Working on the North Slope, AK Pt. II

As I approach the exit of the parking lot, I scan the roads for oncoming traffic and wildlife. The roads are empty at midnight, so I pull slowly onto the loose gravel road. The speed limits are low throughout Deadhorse, and this road is no exception. I reach the max speed of 25mph as I drive by one of BP’s many drill sites. Signs warning of H2S gas always make me a bit nervous, remembering the NSTC training required for all North Slope workers. I push aside the thoughts of the deadly gas and focus on the approaching stop sign at the T-road intersection. Caribou graze ahead, along the Sag River. I sit for a few minutes watching them graze, undisturbed by my presence.

The life blood of Deadhorse is the oil industry. According to Wikipedia, oil seeps along the coast had been noticed, and the US Navy attempted to drill for oil in the mid 1940's to mid 1950's unsuccessfully. Production began around 1967 and was expected to only last a few years. Almost 50 years later, production is still going strong with continued interest in developing new fields.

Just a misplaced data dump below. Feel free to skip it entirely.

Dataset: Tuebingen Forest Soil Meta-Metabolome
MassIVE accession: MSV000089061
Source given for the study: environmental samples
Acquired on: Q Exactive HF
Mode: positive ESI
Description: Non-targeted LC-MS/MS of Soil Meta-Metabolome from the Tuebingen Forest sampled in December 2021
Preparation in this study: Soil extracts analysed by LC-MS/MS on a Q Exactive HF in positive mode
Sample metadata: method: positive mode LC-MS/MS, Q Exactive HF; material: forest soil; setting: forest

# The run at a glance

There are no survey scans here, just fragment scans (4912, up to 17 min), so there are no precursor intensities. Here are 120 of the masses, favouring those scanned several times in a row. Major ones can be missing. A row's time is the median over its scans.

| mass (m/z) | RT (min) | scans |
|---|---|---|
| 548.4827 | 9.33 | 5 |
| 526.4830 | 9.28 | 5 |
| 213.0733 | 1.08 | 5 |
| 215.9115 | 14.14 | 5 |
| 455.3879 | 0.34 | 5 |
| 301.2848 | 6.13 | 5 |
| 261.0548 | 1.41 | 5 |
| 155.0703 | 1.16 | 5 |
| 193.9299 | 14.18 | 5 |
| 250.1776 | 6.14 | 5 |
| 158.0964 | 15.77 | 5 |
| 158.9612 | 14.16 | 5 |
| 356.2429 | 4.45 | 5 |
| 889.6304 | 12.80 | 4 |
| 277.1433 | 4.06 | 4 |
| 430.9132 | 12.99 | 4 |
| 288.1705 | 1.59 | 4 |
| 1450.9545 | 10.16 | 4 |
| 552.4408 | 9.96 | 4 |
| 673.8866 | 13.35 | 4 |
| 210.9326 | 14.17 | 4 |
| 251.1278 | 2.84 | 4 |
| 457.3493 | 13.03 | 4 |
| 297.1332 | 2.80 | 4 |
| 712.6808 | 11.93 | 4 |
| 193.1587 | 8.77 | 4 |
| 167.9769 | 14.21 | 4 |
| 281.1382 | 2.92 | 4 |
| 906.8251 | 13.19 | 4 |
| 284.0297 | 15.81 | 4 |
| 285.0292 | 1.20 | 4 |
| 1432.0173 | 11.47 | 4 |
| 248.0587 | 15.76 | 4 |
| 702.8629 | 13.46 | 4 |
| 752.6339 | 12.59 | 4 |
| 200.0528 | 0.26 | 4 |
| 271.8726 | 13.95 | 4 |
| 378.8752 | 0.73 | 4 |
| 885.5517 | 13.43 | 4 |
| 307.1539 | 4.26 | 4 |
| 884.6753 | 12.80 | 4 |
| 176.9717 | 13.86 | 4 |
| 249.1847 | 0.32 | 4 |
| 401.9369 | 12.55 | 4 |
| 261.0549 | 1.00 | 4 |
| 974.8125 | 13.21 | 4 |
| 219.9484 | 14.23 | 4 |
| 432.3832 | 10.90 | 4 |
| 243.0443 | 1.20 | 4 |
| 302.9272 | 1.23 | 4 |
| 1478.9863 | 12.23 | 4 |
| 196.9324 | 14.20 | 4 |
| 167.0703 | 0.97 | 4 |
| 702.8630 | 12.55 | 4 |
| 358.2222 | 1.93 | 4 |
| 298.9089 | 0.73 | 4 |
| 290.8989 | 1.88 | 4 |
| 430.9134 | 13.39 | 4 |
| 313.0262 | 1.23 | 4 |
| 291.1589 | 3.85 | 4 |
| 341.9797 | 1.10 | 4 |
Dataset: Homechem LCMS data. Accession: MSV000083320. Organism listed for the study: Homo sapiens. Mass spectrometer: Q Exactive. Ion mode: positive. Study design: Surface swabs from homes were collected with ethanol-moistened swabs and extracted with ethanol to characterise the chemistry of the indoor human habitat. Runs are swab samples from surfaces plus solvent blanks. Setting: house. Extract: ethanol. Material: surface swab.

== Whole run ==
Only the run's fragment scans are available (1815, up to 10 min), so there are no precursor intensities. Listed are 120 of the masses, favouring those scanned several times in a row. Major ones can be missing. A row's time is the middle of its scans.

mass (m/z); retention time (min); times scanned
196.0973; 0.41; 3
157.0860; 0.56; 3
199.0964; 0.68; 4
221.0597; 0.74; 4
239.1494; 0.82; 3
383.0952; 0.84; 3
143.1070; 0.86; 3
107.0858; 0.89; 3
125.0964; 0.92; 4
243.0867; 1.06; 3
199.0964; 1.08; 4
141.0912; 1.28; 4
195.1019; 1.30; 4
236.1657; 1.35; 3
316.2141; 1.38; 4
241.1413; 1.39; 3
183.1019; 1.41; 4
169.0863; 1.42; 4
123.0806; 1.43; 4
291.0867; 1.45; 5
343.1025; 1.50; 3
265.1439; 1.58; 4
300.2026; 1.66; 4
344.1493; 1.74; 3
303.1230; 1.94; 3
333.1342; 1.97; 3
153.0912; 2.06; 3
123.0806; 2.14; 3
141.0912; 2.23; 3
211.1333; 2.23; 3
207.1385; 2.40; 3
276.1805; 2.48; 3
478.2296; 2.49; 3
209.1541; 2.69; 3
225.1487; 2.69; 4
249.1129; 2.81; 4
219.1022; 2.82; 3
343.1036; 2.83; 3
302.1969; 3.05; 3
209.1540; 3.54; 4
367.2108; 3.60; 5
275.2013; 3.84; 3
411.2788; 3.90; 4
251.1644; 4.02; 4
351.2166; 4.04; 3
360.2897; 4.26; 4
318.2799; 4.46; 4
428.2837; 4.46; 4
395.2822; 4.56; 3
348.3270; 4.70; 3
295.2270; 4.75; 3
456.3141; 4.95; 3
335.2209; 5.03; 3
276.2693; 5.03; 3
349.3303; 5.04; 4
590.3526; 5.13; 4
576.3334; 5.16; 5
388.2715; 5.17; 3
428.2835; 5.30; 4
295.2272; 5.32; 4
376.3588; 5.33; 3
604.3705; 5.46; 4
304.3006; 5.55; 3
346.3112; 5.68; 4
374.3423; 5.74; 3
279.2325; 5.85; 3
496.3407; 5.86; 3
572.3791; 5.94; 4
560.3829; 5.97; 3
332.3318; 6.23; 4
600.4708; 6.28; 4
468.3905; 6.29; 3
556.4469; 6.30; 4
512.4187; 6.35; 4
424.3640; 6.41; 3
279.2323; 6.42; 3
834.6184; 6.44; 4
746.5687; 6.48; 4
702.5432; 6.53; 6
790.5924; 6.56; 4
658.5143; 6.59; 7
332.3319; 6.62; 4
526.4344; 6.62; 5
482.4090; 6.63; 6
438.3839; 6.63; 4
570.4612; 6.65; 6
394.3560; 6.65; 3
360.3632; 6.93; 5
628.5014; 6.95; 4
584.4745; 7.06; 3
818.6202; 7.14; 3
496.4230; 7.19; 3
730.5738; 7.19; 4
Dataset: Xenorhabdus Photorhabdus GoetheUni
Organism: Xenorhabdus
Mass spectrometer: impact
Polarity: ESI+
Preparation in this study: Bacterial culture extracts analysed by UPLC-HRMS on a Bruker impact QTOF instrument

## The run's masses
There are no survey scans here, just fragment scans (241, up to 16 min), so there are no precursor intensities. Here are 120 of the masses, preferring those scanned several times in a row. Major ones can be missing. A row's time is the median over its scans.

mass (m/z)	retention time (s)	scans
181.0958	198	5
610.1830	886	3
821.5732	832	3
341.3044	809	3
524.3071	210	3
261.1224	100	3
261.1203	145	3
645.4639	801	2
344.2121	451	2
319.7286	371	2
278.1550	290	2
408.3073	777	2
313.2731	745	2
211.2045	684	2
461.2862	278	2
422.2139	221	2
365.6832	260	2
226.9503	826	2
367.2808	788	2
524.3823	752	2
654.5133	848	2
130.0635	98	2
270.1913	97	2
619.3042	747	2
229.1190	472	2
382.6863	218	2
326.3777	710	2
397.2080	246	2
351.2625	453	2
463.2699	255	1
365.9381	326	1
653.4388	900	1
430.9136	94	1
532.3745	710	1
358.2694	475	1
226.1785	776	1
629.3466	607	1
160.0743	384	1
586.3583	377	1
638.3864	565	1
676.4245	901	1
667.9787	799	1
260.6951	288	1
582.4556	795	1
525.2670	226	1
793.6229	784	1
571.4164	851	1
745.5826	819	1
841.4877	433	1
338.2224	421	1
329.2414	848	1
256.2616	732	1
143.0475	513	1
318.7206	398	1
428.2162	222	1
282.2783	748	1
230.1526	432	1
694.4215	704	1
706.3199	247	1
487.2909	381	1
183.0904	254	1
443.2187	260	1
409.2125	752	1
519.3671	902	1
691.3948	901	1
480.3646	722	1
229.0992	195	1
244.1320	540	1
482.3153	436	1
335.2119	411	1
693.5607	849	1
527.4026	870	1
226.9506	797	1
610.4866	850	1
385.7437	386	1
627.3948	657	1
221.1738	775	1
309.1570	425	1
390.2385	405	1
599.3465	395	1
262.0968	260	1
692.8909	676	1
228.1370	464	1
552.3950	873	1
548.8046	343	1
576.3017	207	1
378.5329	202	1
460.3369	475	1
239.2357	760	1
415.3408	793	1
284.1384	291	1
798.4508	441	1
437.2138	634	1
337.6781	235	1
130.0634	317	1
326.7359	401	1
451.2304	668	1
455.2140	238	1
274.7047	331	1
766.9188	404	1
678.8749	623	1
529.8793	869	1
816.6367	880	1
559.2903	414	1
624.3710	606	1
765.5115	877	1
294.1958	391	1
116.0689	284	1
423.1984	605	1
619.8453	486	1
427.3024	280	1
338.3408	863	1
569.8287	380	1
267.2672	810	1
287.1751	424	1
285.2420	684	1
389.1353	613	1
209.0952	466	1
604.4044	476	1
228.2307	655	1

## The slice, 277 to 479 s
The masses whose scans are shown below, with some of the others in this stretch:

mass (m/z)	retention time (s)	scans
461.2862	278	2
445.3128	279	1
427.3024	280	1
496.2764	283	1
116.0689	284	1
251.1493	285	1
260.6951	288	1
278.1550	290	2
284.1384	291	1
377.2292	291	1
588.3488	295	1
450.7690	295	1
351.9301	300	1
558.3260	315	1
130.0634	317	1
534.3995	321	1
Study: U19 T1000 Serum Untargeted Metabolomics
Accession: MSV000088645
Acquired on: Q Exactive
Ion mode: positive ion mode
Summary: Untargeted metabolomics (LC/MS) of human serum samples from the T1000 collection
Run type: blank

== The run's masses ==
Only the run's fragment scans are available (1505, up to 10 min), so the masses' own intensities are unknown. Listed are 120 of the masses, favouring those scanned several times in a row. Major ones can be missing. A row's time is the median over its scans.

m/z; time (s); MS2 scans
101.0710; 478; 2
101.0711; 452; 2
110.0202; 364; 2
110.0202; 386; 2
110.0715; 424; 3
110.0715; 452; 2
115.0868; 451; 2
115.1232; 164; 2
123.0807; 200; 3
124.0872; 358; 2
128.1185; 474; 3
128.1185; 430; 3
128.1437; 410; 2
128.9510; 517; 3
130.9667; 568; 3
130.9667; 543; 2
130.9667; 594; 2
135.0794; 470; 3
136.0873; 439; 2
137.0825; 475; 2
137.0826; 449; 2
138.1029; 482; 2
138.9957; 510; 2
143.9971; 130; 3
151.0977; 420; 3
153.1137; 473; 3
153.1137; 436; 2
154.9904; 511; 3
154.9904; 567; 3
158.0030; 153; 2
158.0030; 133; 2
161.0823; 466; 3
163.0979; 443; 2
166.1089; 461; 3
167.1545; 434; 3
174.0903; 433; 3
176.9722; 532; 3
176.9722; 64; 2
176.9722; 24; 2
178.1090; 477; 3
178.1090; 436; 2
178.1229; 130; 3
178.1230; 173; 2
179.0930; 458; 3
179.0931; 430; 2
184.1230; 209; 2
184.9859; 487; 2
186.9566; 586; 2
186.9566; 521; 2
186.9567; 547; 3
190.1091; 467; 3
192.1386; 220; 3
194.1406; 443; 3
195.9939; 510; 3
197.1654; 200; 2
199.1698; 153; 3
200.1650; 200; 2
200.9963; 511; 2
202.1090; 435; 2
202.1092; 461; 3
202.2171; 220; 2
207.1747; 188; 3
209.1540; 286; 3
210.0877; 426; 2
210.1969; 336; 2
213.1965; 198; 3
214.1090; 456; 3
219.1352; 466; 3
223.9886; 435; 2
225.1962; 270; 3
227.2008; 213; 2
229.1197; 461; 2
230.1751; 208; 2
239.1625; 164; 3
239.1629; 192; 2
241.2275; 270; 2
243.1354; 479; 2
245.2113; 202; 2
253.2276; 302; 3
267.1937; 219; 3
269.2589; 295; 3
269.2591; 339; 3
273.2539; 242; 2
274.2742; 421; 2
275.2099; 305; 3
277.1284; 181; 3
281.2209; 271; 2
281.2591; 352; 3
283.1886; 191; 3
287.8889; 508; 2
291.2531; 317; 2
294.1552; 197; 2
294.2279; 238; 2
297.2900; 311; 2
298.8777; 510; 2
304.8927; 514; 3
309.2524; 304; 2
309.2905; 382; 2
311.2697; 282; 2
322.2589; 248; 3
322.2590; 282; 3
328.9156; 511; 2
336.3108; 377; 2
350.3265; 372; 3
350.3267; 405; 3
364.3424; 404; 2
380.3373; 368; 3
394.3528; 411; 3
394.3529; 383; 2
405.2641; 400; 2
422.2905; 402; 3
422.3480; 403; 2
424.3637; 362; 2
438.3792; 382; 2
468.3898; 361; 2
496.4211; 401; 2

New facilities are built on top of gravel pads specially constructed to create a barrier between humans and the tundra. The vast majority of construction occurs during the winter months when the tundra is completely frozen. During the summer, the tundra is saturated like a giant sponge, and there are numerous ponds and streams that form from the meltwater. Many types of water fowl migrate to the North Slope, including various species of geese, ducks, swans and gulls, settling around these bodies of water. The flowers blossom during the short summer months, covering the flat tundra.

To be continued…


Working on the North Slope, AK Pt. I

Working on the North Slope, AK Pt. III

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